Feeling rushed, under pressure, stressed and anxious are normal human responses that are experienced daily; often more than once and sometimes all at once. Be it work related, home, relationships, traffic, rushing to make an appointment, tasks we delay, social engagements that are not by choice… the list is endless. In fact, our life may never be absent of problems. There will always be something to confront and address. The mistake we often make is waiting until our life is clear of problems – no matter how big or small the problem may be – before we decide we can be happy or content. This may never occur, so the frame of your mind when these things arrive will determine the quality of your mood and your life.
Here are 10 tips about managing the storm when it arrives.
These are not about fixing the problem you are trying to address, they are about managing your state of mind while you address it.
1. Stop what you are doing.
If you are looking for keys, having an argument (or about to have an argument), trying to fix something or to reach or repair an item in the house, and can feel the frustration rise… just stop. Put whatever you are doing on hold for the moment and remove yourself from the scene. Nothing is more important than your current mental state and not much gets achieved with an angry mind.
2. Recognise what is happening.
Break down the event like an investigator at a crime scene. Talk yourself through the situation as if you are narrating the story. This helps develop self-awareness, emotional regulation and identify events leading up to the storm so it can be prevented or managed next time.
3. Identify and describe what is physically occurring in your body. What are you feeling?
Where can you feel heat or tightness? If possible, write it down. Name your emotion and allow it to be with you and pass, e.g. “my teeth are clenched and I feel heat in my forehead”. This gives you time to think rationally before you act, avoiding any further pain to yourself or others. Be curious not critical.
4. Breathe. Easy to say and easier to do.
Breathe with intention, audibly and purposely, then allow it to return to a state of natural ease. Four breaths: in through the nose, then sigh out the exhale through your mouth. It will calm down your parasympathetic nervous system, calming body and mind.
5. Remember this is your life.
This is about you and your story. If you are running late, you don’t need to satisfy someone who is awaiting your arrival at the cost of your health. Call them and explain. Is what you are doing really worth this exhausting expression of anger or frustration? It takes much less energy to be happy and calm than anxious or angry, so use your resources wisely.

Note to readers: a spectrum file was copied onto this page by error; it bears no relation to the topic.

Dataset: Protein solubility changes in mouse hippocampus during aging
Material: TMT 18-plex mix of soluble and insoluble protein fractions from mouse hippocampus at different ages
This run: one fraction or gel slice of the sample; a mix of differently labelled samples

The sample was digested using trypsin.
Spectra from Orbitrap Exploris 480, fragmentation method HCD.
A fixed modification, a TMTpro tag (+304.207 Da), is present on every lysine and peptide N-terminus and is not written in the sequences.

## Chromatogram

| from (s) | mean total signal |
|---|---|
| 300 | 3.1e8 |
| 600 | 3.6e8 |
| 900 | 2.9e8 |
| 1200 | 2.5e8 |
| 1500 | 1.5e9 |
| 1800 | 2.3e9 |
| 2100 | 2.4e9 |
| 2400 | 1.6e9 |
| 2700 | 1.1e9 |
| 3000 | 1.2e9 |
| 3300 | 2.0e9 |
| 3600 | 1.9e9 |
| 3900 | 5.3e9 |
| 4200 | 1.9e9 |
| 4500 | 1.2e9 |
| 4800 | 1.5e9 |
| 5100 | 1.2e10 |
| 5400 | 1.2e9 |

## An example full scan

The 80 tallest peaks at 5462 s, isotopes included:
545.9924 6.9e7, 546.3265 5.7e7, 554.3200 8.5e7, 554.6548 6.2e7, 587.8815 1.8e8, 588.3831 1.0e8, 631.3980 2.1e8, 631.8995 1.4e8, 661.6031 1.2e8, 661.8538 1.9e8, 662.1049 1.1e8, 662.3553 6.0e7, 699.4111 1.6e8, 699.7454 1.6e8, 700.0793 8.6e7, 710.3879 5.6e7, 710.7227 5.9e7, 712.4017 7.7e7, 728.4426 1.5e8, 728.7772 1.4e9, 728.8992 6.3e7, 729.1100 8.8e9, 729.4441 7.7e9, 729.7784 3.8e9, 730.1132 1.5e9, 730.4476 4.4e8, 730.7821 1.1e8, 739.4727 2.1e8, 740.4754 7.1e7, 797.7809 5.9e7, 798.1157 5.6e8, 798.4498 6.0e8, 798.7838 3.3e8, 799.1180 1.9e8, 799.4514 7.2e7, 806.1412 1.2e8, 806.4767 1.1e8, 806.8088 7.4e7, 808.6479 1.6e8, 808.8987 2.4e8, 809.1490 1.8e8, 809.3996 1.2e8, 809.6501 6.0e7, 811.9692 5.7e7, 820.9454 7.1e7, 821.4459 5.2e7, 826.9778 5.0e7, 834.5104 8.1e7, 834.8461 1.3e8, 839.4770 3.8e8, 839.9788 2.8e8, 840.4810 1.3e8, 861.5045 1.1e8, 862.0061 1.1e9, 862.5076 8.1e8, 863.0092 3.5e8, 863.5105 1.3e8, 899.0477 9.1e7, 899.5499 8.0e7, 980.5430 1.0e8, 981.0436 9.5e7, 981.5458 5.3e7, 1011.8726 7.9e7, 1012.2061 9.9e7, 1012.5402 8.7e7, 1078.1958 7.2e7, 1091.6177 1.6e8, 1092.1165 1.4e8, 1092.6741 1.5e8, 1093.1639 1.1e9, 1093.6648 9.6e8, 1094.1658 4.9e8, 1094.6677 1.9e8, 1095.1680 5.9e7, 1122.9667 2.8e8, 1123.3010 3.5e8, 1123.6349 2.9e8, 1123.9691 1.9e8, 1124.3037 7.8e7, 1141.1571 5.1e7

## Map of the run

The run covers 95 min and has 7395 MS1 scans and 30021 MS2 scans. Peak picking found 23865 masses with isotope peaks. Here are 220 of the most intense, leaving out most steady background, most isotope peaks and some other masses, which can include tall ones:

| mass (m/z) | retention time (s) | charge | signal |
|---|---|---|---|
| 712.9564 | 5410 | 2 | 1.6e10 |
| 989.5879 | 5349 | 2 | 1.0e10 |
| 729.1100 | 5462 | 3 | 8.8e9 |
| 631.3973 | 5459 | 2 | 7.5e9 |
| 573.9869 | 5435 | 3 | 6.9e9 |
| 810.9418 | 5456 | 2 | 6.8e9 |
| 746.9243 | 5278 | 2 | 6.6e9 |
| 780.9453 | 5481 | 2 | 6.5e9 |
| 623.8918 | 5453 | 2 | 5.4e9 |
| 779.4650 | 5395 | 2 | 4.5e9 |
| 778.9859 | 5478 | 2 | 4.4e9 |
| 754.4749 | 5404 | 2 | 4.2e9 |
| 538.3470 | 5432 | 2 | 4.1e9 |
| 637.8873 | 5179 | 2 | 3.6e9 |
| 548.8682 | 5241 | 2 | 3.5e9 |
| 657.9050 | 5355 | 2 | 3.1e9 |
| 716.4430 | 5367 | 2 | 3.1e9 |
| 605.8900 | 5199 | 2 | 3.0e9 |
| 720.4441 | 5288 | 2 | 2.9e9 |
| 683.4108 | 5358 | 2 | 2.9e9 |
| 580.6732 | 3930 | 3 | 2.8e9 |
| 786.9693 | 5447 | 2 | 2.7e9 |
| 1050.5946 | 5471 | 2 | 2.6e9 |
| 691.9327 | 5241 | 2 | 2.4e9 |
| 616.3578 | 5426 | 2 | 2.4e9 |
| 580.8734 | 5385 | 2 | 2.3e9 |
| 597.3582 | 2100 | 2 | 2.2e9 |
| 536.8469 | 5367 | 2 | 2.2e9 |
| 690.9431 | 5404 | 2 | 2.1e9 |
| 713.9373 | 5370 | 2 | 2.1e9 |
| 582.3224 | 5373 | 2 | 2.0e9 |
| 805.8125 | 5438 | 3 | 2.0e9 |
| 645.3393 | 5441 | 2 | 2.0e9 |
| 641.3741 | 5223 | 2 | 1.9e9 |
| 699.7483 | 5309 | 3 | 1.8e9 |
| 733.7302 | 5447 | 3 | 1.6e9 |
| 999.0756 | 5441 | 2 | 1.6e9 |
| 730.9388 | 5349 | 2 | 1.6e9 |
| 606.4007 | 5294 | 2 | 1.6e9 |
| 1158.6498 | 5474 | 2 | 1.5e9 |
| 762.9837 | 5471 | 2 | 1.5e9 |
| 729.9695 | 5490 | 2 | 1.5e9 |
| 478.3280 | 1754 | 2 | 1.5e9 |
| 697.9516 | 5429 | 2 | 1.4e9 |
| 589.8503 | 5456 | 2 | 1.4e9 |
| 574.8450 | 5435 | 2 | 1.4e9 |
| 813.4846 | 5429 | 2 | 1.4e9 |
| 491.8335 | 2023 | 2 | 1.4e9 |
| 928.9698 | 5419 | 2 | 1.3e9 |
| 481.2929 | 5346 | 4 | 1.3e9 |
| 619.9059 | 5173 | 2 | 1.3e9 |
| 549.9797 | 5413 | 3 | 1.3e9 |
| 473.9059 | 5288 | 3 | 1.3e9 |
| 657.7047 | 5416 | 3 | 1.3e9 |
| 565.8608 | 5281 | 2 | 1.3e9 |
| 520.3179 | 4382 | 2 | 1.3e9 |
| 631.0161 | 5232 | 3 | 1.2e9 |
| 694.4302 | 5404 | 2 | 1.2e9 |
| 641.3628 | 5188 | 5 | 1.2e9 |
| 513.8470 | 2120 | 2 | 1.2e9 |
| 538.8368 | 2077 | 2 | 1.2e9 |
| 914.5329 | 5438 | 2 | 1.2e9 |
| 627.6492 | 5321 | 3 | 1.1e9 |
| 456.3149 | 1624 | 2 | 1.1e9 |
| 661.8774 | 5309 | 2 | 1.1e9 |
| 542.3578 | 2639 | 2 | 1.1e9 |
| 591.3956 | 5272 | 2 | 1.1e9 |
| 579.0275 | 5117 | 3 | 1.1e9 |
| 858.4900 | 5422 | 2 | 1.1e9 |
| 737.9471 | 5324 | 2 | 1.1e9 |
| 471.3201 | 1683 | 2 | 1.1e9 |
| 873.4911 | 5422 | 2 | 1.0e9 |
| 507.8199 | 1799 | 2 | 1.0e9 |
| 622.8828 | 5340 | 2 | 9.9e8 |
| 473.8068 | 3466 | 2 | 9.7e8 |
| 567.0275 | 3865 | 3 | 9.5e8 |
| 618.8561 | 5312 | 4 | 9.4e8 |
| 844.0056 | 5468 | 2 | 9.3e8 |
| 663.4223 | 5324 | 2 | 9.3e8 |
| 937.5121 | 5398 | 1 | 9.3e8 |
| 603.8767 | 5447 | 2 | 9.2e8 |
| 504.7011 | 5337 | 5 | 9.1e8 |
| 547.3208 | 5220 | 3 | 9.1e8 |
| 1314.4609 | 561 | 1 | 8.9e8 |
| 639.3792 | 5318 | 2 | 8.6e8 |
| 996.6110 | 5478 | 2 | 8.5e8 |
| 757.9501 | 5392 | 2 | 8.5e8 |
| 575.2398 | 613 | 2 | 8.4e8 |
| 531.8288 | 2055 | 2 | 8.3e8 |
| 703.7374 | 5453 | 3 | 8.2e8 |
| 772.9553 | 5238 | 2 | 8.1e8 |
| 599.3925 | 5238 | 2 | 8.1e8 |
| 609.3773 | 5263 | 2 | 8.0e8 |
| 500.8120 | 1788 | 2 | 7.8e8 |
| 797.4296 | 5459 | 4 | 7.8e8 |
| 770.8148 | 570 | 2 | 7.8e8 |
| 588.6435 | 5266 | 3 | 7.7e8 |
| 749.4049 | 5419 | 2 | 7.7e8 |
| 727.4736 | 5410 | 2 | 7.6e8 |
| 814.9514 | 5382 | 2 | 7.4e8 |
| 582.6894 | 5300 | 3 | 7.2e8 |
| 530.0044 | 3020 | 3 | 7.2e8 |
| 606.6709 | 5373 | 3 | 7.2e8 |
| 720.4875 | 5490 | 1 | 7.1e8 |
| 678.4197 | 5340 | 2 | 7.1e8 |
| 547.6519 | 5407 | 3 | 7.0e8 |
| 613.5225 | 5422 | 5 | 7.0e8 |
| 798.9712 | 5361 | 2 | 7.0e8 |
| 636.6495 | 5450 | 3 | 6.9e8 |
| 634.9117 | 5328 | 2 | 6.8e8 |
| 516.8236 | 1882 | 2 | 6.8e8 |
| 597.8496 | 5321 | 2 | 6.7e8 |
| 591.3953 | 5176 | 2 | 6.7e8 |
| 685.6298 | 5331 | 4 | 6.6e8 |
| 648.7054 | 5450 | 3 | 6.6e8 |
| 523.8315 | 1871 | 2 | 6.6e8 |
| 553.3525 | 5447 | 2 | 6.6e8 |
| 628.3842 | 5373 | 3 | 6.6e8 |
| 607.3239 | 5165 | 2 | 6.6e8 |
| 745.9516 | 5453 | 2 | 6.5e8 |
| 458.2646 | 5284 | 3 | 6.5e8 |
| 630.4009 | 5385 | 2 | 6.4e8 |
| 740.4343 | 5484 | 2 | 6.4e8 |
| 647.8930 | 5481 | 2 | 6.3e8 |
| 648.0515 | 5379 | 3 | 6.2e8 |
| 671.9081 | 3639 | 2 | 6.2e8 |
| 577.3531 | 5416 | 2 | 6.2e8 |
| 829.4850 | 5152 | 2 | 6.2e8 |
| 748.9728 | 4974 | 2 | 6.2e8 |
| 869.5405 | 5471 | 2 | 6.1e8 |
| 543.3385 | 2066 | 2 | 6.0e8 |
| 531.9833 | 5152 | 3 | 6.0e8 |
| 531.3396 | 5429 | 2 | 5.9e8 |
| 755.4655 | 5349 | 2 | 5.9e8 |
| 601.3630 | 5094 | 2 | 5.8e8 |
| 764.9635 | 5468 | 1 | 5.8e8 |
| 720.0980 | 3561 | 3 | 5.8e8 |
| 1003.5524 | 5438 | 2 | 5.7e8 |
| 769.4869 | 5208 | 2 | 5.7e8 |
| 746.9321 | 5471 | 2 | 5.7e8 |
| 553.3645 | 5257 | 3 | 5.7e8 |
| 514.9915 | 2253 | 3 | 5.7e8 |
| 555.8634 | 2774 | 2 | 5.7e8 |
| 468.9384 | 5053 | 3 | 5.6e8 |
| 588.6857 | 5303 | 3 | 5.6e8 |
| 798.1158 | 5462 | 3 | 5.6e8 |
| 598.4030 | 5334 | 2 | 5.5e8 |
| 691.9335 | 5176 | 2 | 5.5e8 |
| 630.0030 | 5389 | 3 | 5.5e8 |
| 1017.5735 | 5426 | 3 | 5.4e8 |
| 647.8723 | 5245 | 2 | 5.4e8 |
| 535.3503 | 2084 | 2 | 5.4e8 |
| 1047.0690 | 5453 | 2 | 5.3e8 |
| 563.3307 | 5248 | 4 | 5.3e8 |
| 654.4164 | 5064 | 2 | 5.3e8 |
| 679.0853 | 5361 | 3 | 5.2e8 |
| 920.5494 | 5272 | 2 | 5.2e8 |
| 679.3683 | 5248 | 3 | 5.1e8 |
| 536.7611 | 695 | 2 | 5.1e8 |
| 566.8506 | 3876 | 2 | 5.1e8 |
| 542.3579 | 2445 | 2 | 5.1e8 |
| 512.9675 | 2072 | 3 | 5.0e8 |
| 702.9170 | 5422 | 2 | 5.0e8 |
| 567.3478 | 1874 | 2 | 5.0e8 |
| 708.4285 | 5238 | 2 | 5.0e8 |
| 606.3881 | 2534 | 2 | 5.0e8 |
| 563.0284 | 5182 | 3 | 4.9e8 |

6. Lie down. Get grounded literally.
Calm down your sympathetic nervous system – relax your body and the mind will follow. Feel the weight of gravity and allow your body to sag into the earth. You don’t need to be anywhere else other than where you are right now. You will feel the mental space to process your emotions without reacting to them so much.
7. How serious is the situation?
Do you need help? Can it get worse or can you fix it? If you need help, make a phone call or ask someone. If it is not serious and can be fixed and is creating a ship load of stress, it can wait.
8. Have a slow purposeful drink of water.
Be mindful of the process, focusing on the sensations it delivers – the glass or bottle touching your lips, the water swishing in your mouth and falling down your throat, the temperature, the sounds it makes. You will feel a sense of control and calmness return. The water will also hydrate you and regulate your body temperature.
9. Expose yourself to nature.
You might be near a park, a beach, water; or if you aren’t, get outside in the open air near grass, trees, or somewhere you can hear birds. Studies have shown that exposure to natural environments reduces psychological stress.
10. Allow what is happening to occur – you are human;
it’s ok to feel angry or sad or frustrated. Put yourself first and treat yourself with kindness. These emotions and feelings are common, natural, and at times necessary. Accepting and acknowledging them will de-escalate them. Acceptance is being free of judgement and guilt, and is a powerful step towards change.
There is no right or wrong way to do these. The intention is to consciously identify what is happening and what you are experiencing, accept it, and shift focus to your true inner self. The moment you do this is the moment you will begin to feel calm in the eye of the storm.
Principal Counsellor at Mindful Health Counselling.